Is the PRC doing this to prove a point, and planning to pull back some soon? Are they legitimately trying to reduce corruption, which would be good in the long run for the gaming industry but will continue to cause pain in the short term? While the answers are unknown at this time, what is known is that PRC policies have a direct impact on the ability and desire of Chinese gamers to utilize junket operators. As such, gaming revenue throughout Asia suffers.

Border conflicts also can impact gaming revenue. As evidenced with the spring 2014 conflict over China’s claim of a portion of the South China Sea that Vietnam believes falls within its 200-nautical-mile exclusive economic zone, an immediate drop occurred in Chinese visitors to Vietnam.

This drop also correlated with a downturn in gaming revenue at many Vietnamese casinos. While this political situation has calmed down and Chinese tourists appear to have largely returned to Vietnam, it illustrates how PRC policies toward Vietnam, which have nothing to do with gaming or tourism, can have a direct impact on gaming and tourism dollars to the country.

As China and Vietnam have had numerous conflicts over the past millennium, it would be naive to believe that additional conflicts will not occur in the future. Given these factors, when evaluating the future potential for integrated casino development in Vietnam, one must consider the reality that PRC policies can have a direct impact on tourism and the gaming revenue that it generates.

Problem 3: Residents Not Allowed

It is a known fact that Asian cultures universally enjoy gambling. Yet despite this fact, most Asian countries do not allow their citizens to gamble within their own countries’ borders. In those that do allow it, there are often other factors that impede visits, such as imposing an entrance fee (as in Singapore) or forcing their citizens to drive four hours to the nearest casino that admits residents (i.e., Kangwonland Casino in South Korea). These policies result in higher levels of risk for investors in any given casino in Asia.

One needs to look no further than the United States to see what can happen. Atlantic City’s gaming revenue has plummeted, as its business plan was built around attracting gamers from surrounding states. As Pennsylvania, New York and other surrounding states expanded gambling in their jurisdictions, Atlantic City’s gaming revenues declined. Similar situations have occurred in West Virginia, Indiana and Tunica, Mississippi.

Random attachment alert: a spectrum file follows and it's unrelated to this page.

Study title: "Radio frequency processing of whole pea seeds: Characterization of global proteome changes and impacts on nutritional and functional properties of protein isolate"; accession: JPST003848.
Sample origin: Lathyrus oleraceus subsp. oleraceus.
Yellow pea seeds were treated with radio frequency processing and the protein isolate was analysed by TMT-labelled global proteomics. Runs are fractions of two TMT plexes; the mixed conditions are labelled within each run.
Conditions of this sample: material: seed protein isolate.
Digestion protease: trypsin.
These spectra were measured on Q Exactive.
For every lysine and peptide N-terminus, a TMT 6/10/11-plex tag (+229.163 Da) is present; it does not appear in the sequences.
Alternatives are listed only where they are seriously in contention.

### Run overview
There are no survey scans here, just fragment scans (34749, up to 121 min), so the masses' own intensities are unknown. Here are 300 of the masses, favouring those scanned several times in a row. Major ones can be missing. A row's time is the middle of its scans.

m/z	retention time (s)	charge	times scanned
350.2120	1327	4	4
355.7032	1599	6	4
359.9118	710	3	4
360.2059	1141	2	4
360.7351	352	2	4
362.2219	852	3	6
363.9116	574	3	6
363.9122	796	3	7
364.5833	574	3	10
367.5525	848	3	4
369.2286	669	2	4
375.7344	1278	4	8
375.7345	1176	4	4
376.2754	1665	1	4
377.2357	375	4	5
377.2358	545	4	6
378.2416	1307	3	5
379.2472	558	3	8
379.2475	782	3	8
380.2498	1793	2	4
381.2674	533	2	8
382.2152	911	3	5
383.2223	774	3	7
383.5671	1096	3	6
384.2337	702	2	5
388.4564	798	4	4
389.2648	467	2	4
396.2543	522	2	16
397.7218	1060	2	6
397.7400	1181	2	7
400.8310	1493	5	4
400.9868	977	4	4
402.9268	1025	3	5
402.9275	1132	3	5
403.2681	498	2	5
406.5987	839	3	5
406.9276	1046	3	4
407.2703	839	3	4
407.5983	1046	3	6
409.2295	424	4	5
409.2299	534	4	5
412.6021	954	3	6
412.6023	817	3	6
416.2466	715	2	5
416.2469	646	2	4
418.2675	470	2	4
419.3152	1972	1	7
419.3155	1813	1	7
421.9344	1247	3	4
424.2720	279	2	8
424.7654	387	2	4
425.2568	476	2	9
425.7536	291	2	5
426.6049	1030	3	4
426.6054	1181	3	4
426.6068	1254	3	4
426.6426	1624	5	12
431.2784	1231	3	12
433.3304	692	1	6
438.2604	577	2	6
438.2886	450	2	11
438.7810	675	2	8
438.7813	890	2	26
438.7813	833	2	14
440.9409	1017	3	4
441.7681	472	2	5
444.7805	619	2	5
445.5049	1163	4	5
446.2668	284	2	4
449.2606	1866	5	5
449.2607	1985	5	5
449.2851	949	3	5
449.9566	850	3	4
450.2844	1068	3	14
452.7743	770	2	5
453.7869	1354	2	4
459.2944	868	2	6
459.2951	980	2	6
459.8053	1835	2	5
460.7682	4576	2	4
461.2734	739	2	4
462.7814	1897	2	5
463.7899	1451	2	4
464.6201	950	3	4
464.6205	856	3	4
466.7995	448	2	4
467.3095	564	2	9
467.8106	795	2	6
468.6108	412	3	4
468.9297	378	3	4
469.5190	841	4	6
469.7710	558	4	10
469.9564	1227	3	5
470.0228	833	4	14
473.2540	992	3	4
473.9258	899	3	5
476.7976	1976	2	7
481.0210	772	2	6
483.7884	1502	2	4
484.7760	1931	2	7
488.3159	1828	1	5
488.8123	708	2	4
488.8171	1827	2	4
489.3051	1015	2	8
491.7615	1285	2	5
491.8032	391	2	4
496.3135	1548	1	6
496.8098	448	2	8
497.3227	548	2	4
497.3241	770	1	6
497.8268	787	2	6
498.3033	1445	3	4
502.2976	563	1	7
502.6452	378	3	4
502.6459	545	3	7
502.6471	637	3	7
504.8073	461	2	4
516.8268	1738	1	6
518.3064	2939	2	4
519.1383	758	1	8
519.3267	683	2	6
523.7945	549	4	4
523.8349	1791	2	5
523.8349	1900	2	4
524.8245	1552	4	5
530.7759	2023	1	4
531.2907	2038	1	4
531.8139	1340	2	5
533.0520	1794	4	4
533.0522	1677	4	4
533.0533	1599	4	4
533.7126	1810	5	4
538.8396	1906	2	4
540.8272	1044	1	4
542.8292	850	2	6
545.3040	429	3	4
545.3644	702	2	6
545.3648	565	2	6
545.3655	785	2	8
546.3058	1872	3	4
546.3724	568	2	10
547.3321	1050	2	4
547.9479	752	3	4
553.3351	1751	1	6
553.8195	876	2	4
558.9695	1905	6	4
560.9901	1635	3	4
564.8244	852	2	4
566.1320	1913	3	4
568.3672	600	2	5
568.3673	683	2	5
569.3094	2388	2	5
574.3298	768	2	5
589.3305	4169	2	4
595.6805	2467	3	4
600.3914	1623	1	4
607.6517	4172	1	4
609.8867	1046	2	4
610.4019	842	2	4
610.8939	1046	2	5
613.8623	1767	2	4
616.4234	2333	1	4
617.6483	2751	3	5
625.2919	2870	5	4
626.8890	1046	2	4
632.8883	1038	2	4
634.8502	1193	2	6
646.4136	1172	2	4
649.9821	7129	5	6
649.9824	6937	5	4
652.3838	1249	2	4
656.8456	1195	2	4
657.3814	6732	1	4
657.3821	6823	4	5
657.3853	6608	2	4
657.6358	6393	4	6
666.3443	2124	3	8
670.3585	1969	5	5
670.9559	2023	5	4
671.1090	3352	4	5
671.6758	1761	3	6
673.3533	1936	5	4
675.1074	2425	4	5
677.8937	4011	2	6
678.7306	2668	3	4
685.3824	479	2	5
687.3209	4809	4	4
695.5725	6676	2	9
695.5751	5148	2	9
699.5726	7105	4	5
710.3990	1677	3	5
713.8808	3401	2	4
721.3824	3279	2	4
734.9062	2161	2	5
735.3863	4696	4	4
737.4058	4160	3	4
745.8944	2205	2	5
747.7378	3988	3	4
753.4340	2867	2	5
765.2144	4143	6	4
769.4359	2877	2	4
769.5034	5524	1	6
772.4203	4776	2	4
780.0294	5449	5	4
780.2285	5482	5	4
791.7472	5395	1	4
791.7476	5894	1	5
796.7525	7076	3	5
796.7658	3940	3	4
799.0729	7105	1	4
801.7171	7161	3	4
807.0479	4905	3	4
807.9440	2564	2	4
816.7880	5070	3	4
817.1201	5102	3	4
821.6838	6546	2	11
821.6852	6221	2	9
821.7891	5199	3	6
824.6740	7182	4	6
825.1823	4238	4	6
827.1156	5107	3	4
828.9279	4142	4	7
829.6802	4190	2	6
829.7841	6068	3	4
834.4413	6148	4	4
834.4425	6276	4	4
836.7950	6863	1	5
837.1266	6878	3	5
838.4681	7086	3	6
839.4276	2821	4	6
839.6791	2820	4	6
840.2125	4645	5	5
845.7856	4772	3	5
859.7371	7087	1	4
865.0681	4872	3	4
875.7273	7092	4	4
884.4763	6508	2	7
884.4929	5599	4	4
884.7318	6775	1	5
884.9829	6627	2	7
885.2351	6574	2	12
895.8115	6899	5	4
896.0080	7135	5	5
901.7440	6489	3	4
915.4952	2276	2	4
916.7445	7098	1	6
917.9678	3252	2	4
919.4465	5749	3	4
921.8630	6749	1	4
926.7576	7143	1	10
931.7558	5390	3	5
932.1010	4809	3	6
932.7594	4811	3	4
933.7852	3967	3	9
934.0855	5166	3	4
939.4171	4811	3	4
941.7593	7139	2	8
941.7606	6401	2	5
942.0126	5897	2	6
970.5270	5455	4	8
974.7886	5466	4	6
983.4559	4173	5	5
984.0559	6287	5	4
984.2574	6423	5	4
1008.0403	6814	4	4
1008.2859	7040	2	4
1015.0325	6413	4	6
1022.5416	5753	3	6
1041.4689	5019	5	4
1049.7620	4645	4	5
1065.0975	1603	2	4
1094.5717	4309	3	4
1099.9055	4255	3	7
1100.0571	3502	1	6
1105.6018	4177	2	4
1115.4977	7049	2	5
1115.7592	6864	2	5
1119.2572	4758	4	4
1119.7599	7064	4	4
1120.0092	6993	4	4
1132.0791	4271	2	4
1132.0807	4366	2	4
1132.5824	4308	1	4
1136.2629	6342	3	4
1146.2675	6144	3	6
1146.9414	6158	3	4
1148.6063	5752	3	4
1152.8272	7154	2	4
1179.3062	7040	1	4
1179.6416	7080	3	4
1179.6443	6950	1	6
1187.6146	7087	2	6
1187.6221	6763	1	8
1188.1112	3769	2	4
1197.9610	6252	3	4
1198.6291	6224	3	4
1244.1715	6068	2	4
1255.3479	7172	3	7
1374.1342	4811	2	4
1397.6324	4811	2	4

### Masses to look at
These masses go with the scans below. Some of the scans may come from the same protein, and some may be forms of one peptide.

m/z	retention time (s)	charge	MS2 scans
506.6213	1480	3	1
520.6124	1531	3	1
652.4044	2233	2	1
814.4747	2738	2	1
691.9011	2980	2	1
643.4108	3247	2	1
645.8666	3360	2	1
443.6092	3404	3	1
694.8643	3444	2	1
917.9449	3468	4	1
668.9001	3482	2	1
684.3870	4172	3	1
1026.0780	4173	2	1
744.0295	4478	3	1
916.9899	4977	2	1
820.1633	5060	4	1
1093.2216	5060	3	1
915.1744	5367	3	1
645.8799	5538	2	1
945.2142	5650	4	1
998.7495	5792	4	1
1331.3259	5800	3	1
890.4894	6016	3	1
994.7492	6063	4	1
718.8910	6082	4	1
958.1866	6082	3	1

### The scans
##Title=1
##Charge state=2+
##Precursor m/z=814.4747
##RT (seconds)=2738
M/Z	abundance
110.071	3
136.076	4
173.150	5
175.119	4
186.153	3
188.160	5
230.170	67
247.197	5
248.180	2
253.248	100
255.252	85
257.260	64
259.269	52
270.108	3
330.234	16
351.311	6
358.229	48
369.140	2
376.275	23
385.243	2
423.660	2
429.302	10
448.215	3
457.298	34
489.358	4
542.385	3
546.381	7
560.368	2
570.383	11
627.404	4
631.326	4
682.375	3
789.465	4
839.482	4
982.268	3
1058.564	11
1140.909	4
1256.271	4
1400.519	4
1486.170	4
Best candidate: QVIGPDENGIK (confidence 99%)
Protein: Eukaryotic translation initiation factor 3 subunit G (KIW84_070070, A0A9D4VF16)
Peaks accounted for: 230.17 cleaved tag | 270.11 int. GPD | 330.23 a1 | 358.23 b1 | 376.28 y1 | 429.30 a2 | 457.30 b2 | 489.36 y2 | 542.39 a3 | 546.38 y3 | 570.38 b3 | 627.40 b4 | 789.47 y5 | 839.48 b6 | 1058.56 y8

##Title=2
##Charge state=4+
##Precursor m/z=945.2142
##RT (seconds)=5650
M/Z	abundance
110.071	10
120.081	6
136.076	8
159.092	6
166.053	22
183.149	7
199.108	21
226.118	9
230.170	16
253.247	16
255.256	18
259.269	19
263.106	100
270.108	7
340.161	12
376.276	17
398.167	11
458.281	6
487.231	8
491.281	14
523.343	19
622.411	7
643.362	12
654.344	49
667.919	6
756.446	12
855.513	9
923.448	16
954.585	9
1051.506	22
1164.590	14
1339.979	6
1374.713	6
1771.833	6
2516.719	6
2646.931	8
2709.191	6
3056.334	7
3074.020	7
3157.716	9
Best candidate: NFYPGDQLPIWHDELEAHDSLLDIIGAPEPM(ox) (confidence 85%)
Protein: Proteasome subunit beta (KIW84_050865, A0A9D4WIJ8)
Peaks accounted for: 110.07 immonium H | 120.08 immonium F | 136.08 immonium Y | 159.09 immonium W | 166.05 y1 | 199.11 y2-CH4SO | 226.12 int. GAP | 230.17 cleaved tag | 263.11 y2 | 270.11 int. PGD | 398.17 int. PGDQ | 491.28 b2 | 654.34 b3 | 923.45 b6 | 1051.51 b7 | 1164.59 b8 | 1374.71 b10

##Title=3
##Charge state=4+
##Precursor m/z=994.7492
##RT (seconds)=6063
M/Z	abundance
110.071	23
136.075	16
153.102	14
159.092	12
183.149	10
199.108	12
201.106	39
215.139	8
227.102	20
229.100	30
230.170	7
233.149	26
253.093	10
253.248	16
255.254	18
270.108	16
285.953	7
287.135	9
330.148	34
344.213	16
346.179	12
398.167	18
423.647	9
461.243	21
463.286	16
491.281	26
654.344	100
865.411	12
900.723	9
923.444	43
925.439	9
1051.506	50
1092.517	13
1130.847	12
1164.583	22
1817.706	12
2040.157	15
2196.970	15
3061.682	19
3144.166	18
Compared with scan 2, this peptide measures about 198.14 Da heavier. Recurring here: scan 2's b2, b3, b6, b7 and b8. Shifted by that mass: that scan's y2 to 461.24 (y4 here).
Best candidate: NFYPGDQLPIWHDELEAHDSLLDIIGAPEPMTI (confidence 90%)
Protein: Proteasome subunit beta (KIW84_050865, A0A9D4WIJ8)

Imagine what would happen to all Asian gaming destinations if the PRC legalized gambling. While no one believes that the PRC has any intention to legalize gambling, the point is made simply to illustrate that by forcing casinos to rely primarily on foreigners, the risk factor is significantly greater, as those casinos can be severely impacted when a neighboring country decides to allow casino development.

When countries allow their citizens to gamble, they reduce the risk to developers, which thereby allows for higher levels of capital investment, more tax revenue and the creation of more jobs.

The fundamental argument against allowing residents to gamble is to prevent problem gambling. The irony is that those gamblers the home country is trying to save are already gambling through other means such as visiting a casino across the border, playing at an underground casino in their home country, or hopping on a flight to a nearby country and gambling there.

All international gaming companies have experience in training their employees to recognize problem gamblers and provide the necessary assistance to those gamers. A sound gaming policy and oversight campaign can actually reduce problem gambling in a country. Banning it does nothing to prevent problem gambling.

Problem 4: The $4 Billion Entry Fee

The Vietnamese government continues to explore opening up additional regions to casino-resort development with a requirement that the developer spend a minimum of $4 billion.

This is simply unrealistic. Without the ability for residents to gamble, the only way a resort of this magnitude could potentially be justified would be through significant numbers of junkets coming to the facility. Given the issues identified above, this would present such a high level of risk that a gaming company capable of building a facility of this size would not invest that amount of money. Even if residents were allowed to gamble, expecting anyone to invest a minimum of $4 billion for an integrated casino resort in any developing nation defies business logic.

Minimum capital investments are a silly notion. To maximize the potential that casino resort development can bring, a country should develop sound gaming policy and oversight, clearly define and guarantee a tax rate and exclusivity period for a given amount of time, and then issue an open request for proposal (RFP) without a minimum capital investment requirement. A properly executed RFP process will yield qualified bidders who will put forth their strongest bids with the understanding that capital investment will be a significant factor.

Should these problems above not be addressed, Vietnam will never develop into an international gaming destination with resorts that can compete with those in Macau and Singapore. However, given the many attributes that Vietnam possesses, if the government is able to craft sound gaming legislation that offers a stable and reasonable tax rate, and includes a provision that allows residents to gamble, then casino-resort developments can prosper and serve as an engine for economic growth.